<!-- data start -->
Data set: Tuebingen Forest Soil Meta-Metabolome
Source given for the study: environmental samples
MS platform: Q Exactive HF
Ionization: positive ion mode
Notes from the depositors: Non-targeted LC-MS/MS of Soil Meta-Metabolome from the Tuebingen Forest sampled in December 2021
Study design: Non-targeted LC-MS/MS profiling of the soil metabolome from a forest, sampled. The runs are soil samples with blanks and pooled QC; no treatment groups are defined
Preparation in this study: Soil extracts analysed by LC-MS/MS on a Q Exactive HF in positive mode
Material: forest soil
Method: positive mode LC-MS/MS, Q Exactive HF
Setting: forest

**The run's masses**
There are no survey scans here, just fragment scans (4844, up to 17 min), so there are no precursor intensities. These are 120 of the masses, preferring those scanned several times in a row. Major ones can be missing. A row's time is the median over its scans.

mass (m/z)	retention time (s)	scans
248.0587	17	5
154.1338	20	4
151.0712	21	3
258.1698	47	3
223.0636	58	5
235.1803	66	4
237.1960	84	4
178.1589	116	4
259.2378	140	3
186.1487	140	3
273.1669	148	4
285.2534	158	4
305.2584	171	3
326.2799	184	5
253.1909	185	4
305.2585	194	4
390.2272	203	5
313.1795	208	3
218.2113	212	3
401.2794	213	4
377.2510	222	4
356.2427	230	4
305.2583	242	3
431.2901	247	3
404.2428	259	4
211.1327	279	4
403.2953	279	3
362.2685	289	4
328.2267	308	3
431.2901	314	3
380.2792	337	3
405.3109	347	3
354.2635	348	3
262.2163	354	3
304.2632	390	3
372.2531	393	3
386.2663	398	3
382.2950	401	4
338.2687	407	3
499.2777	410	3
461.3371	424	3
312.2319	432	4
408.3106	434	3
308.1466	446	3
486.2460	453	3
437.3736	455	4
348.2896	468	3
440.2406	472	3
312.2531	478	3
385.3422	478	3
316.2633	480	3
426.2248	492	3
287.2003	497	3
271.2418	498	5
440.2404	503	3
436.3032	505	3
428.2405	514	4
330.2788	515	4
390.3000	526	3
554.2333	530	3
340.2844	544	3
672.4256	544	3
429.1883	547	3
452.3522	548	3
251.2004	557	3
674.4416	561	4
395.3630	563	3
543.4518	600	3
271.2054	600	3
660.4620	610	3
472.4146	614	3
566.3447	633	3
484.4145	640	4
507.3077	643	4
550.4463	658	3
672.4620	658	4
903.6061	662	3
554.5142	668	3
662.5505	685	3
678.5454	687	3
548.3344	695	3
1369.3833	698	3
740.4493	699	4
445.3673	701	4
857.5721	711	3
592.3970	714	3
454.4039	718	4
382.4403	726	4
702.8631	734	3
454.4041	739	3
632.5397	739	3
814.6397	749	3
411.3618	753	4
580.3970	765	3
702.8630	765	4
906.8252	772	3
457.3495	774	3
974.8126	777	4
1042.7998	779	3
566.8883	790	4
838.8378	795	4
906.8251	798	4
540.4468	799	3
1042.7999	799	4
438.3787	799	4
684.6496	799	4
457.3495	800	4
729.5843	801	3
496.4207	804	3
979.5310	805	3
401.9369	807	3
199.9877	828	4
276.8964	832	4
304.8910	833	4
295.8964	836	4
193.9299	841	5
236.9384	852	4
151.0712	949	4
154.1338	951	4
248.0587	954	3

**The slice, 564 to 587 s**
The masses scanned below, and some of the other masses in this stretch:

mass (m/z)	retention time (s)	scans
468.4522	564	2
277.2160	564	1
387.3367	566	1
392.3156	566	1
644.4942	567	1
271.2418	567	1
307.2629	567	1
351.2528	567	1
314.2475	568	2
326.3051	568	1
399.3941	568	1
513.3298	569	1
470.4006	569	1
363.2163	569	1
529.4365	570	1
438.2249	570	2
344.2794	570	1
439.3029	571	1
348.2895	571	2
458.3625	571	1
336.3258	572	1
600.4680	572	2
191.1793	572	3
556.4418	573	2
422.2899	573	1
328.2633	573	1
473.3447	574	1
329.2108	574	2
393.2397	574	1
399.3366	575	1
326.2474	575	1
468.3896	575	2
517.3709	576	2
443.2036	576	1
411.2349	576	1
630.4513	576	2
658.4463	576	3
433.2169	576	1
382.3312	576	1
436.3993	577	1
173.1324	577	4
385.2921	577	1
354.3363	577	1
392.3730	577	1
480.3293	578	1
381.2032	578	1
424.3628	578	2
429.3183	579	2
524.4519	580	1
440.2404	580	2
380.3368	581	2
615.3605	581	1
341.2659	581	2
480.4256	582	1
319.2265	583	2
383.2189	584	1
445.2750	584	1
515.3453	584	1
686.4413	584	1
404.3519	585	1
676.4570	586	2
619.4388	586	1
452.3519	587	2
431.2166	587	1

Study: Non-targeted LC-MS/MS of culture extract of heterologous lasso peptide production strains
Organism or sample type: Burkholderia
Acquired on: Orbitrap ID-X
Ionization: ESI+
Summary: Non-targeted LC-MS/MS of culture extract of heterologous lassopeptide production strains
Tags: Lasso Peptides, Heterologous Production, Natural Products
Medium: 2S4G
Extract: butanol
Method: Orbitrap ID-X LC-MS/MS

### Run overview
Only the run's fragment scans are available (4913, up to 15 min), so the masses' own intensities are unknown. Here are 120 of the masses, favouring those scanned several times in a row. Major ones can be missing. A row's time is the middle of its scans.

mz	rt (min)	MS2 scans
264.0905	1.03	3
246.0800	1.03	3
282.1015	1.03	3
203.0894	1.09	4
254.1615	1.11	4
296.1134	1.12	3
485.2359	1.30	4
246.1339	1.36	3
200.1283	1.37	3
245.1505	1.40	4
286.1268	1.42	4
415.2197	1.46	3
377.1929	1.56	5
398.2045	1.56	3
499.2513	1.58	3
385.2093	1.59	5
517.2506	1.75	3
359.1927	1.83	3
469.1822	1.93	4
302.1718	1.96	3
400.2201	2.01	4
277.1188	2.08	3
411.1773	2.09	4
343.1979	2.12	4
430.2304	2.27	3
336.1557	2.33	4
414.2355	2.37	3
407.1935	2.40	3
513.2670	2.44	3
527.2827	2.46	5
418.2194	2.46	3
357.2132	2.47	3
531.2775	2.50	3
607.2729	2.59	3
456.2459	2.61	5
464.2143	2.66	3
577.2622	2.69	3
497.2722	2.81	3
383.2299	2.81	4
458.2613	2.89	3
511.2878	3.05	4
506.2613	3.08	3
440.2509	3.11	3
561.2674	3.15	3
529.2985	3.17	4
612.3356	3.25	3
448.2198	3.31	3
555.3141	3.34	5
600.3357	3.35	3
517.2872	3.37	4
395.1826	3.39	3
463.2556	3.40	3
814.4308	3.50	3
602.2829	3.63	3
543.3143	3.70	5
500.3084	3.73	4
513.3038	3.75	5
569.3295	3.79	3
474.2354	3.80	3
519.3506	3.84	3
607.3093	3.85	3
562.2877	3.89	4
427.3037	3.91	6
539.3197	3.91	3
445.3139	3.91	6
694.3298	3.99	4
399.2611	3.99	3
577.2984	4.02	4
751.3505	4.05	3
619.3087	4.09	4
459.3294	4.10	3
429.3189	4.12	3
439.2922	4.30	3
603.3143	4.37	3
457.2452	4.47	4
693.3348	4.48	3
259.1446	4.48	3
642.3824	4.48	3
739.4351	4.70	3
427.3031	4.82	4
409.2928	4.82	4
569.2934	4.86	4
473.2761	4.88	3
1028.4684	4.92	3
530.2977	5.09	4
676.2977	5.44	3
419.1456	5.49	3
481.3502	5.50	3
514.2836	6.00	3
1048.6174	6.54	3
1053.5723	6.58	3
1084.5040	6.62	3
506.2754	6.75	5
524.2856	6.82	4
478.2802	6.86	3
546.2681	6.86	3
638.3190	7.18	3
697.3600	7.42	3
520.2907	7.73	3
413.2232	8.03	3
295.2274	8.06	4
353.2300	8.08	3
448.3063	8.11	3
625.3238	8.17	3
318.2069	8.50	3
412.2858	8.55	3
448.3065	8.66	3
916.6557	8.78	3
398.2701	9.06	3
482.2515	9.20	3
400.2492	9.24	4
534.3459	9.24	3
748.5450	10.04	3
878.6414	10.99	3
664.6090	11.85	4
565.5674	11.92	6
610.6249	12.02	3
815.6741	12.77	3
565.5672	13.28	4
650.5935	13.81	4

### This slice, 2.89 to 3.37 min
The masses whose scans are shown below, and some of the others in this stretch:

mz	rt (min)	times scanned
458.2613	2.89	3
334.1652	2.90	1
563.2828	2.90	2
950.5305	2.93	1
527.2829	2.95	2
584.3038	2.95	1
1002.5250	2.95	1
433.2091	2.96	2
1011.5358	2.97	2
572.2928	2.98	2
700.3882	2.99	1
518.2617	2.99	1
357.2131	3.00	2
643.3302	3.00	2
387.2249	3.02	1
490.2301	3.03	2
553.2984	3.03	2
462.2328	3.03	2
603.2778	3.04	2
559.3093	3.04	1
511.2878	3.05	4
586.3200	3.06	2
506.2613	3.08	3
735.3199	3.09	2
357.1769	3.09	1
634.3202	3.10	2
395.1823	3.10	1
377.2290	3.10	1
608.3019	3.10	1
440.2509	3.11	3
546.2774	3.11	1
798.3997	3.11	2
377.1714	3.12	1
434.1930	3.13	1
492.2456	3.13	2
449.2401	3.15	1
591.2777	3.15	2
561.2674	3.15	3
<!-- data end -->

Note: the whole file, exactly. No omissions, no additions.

Data set: Tuebingen Forest Soil Meta-Metabolome
Source given for the study: environmental samples
MS platform: Q Exactive HF
Ionization: positive ion mode
Notes from the depositors: Non-targeted LC-MS/MS of Soil Meta-Metabolome from the Tuebingen Forest sampled in December 2021
Study design: Non-targeted LC-MS/MS profiling of the soil metabolome from a forest, sampled. The runs are soil samples with blanks and pooled QC; no treatment groups are defined
Preparation in this study: Soil extracts analysed by LC-MS/MS on a Q Exactive HF in positive mode
Material: forest soil
Method: positive mode LC-MS/MS, Q Exactive HF
Setting: forest

**The run's masses**
There are no survey scans here, just fragment scans (4844, up to 17 min), so there are no precursor intensities. These are 120 of the masses, preferring those scanned several times in a row. Major ones can be missing. A row's time is the median over its scans.

mass (m/z)	retention time (s)	scans
248.0587	17	5
154.1338	20	4
151.0712	21	3
258.1698	47	3
223.0636	58	5
235.1803	66	4
237.1960	84	4
178.1589	116	4
259.2378	140	3
186.1487	140	3
273.1669	148	4
285.2534	158	4
305.2584	171	3
326.2799	184	5
253.1909	185	4
305.2585	194	4
390.2272	203	5
313.1795	208	3
218.2113	212	3
401.2794	213	4
377.2510	222	4
356.2427	230	4
305.2583	242	3
431.2901	247	3
404.2428	259	4
211.1327	279	4
403.2953	279	3
362.2685	289	4
328.2267	308	3
431.2901	314	3
380.2792	337	3
405.3109	347	3
354.2635	348	3
262.2163	354	3
304.2632	390	3
372.2531	393	3
386.2663	398	3
382.2950	401	4
338.2687	407	3
499.2777	410	3
461.3371	424	3
312.2319	432	4
408.3106	434	3
308.1466	446	3
486.2460	453	3
437.3736	455	4
348.2896	468	3
440.2406	472	3
312.2531	478	3
385.3422	478	3
316.2633	480	3
426.2248	492	3
287.2003	497	3
271.2418	498	5
440.2404	503	3
436.3032	505	3
428.2405	514	4
330.2788	515	4
390.3000	526	3
554.2333	530	3
340.2844	544	3
672.4256	544	3
429.1883	547	3
452.3522	548	3
251.2004	557	3
674.4416	561	4
395.3630	563	3
543.4518	600	3
271.2054	600	3
660.4620	610	3
472.4146	614	3
566.3447	633	3
484.4145	640	4
507.3077	643	4
550.4463	658	3
672.4620	658	4
903.6061	662	3
554.5142	668	3
662.5505	685	3
678.5454	687	3
548.3344	695	3
1369.3833	698	3
740.4493	699	4
445.3673	701	4
857.5721	711	3
592.3970	714	3
454.4039	718	4
382.4403	726	4
702.8631	734	3
454.4041	739	3
632.5397	739	3
814.6397	749	3
411.3618	753	4
580.3970	765	3
702.8630	765	4
906.8252	772	3
457.3495	774	3
974.8126	777	4
1042.7998	779	3
566.8883	790	4
838.8378	795	4
906.8251	798	4
540.4468	799	3
1042.7999	799	4
438.3787	799	4
684.6496	799	4
457.3495	800	4
729.5843	801	3
496.4207	804	3
979.5310	805	3
401.9369	807	3
199.9877	828	4
276.8964	832	4
304.8910	833	4
295.8964	836	4
193.9299	841	5
236.9384	852	4
151.0712	949	4
154.1338	951	4
248.0587	954	3

**The slice, 564 to 587 s**
The masses scanned below, and some of the other masses in this stretch:

mass (m/z)	retention time (s)	scans
468.4522	564	2
277.2160	564	1
387.3367	566	1
392.3156	566	1
644.4942	567	1
271.2418	567	1
307.2629	567	1
351.2528	567	1
314.2475	568	2
326.3051	568	1
399.3941	568	1
513.3298	569	1
470.4006	569	1
363.2163	569	1
529.4365	570	1
438.2249	570	2
344.2794	570	1
439.3029	571	1
348.2895	571	2
458.3625	571	1
336.3258	572	1
600.4680	572	2
191.1793	572	3
556.4418	573	2
422.2899	573	1
328.2633	573	1
473.3447	574	1
329.2108	574	2
393.2397	574	1
399.3366	575	1
326.2474	575	1
468.3896	575	2
517.3709	576	2
443.2036	576	1
411.2349	576	1
630.4513	576	2
658.4463	576	3
433.2169	576	1
382.3312	576	1
436.3993	577	1
173.1324	577	4
385.2921	577	1
354.3363	577	1
392.3730	577	1
480.3293	578	1
381.2032	578	1
424.3628	578	2
429.3183	579	2
524.4519	580	1
440.2404	580	2
380.3368	581	2
615.3605	581	1
341.2659	581	2
480.4256	582	1
319.2265	583	2
383.2189	584	1
445.2750	584	1
515.3453	584	1
686.4413	584	1
404.3519	585	1
676.4570	586	2
619.4388	586	1
452.3519	587	2
431.2166	587	1

Study: Non-targeted LC-MS/MS of culture extract of heterologous lasso peptide production strains
Organism or sample type: Burkholderia
Acquired on: Orbitrap ID-X
Ionization: ESI+
Summary: Non-targeted LC-MS/MS of culture extract of heterologous lassopeptide production strains
Tags: Lasso Peptides, Heterologous Production, Natural Products
Medium: 2S4G
Extract: butanol
Method: Orbitrap ID-X LC-MS/MS

### Run overview
Only the run's fragment scans are available (4913, up to 15 min), so the masses' own intensities are unknown. Here are 120 of the masses, favouring those scanned several times in a row. Major ones can be missing. A row's time is the middle of its scans.

mz	rt (min)	MS2 scans
264.0905	1.03	3
246.0800	1.03	3
282.1015	1.03	3
203.0894	1.09	4
254.1615	1.11	4
296.1134	1.12	3
485.2359	1.30	4
246.1339	1.36	3
200.1283	1.37	3
245.1505	1.40	4
286.1268	1.42	4
415.2197	1.46	3
377.1929	1.56	5
398.2045	1.56	3
499.2513	1.58	3
385.2093	1.59	5
517.2506	1.75	3
359.1927	1.83	3
469.1822	1.93	4
302.1718	1.96	3
400.2201	2.01	4
277.1188	2.08	3
411.1773	2.09	4
343.1979	2.12	4
430.2304	2.27	3
336.1557	2.33	4
414.2355	2.37	3
407.1935	2.40	3
513.2670	2.44	3
527.2827	2.46	5
418.2194	2.46	3
357.2132	2.47	3
531.2775	2.50	3
607.2729	2.59	3
456.2459	2.61	5
464.2143	2.66	3
577.2622	2.69	3
497.2722	2.81	3
383.2299	2.81	4
458.2613	2.89	3
511.2878	3.05	4
506.2613	3.08	3
440.2509	3.11	3
561.2674	3.15	3
529.2985	3.17	4
612.3356	3.25	3
448.2198	3.31	3
555.3141	3.34	5
600.3357	3.35	3
517.2872	3.37	4
395.1826	3.39	3
463.2556	3.40	3
814.4308	3.50	3
602.2829	3.63	3
543.3143	3.70	5
500.3084	3.73	4
513.3038	3.75	5
569.3295	3.79	3
474.2354	3.80	3
519.3506	3.84	3
607.3093	3.85	3
562.2877	3.89	4
427.3037	3.91	6
539.3197	3.91	3
445.3139	3.91	6
694.3298	3.99	4
399.2611	3.99	3
577.2984	4.02	4
751.3505	4.05	3
619.3087	4.09	4
459.3294	4.10	3
429.3189	4.12	3
439.2922	4.30	3
603.3143	4.37	3
457.2452	4.47	4
693.3348	4.48	3
259.1446	4.48	3
642.3824	4.48	3
739.4351	4.70	3
427.3031	4.82	4
409.2928	4.82	4
569.2934	4.86	4
473.2761	4.88	3
1028.4684	4.92	3
530.2977	5.09	4
676.2977	5.44	3
419.1456	5.49	3
481.3502	5.50	3
514.2836	6.00	3
1048.6174	6.54	3
1053.5723	6.58	3
1084.5040	6.62	3
506.2754	6.75	5
524.2856	6.82	4
478.2802	6.86	3
546.2681	6.86	3
638.3190	7.18	3
697.3600	7.42	3
520.2907	7.73	3
413.2232	8.03	3
295.2274	8.06	4
353.2300	8.08	3
448.3063	8.11	3
625.3238	8.17	3
318.2069	8.50	3
412.2858	8.55	3
448.3065	8.66	3
916.6557	8.78	3
398.2701	9.06	3
482.2515	9.20	3
400.2492	9.24	4
534.3459	9.24	3
748.5450	10.04	3
878.6414	10.99	3
664.6090	11.85	4
565.5674	11.92	6
610.6249	12.02	3
815.6741	12.77	3
565.5672	13.28	4
650.5935	13.81	4

### This slice, 2.89 to 3.37 min
The masses whose scans are shown below, and some of the others in this stretch:

mz	rt (min)	times scanned
458.2613	2.89	3
334.1652	2.90	1
563.2828	2.90	2
950.5305	2.93	1
527.2829	2.95	2
584.3038	2.95	1
1002.5250	2.95	1
433.2091	2.96	2
1011.5358	2.97	2
572.2928	2.98	2
700.3882	2.99	1
518.2617	2.99	1
357.2131	3.00	2
643.3302	3.00	2
387.2249	3.02	1
490.2301	3.03	2
553.2984	3.03	2
462.2328	3.03	2
603.2778	3.04	2
559.3093	3.04	1
511.2878	3.05	4
586.3200	3.06	2
506.2613	3.08	3
735.3199	3.09	2
357.1769	3.09	1
634.3202	3.10	2
395.1823	3.10	1
377.2290	3.10	1
608.3019	3.10	1
440.2509	3.11	3
546.2774	3.11	1
798.3997	3.11	2
377.1714	3.12	1
434.1930	3.13	1
492.2456	3.13	2
449.2401	3.15	1
591.2777	3.15	2
561.2674	3.15	3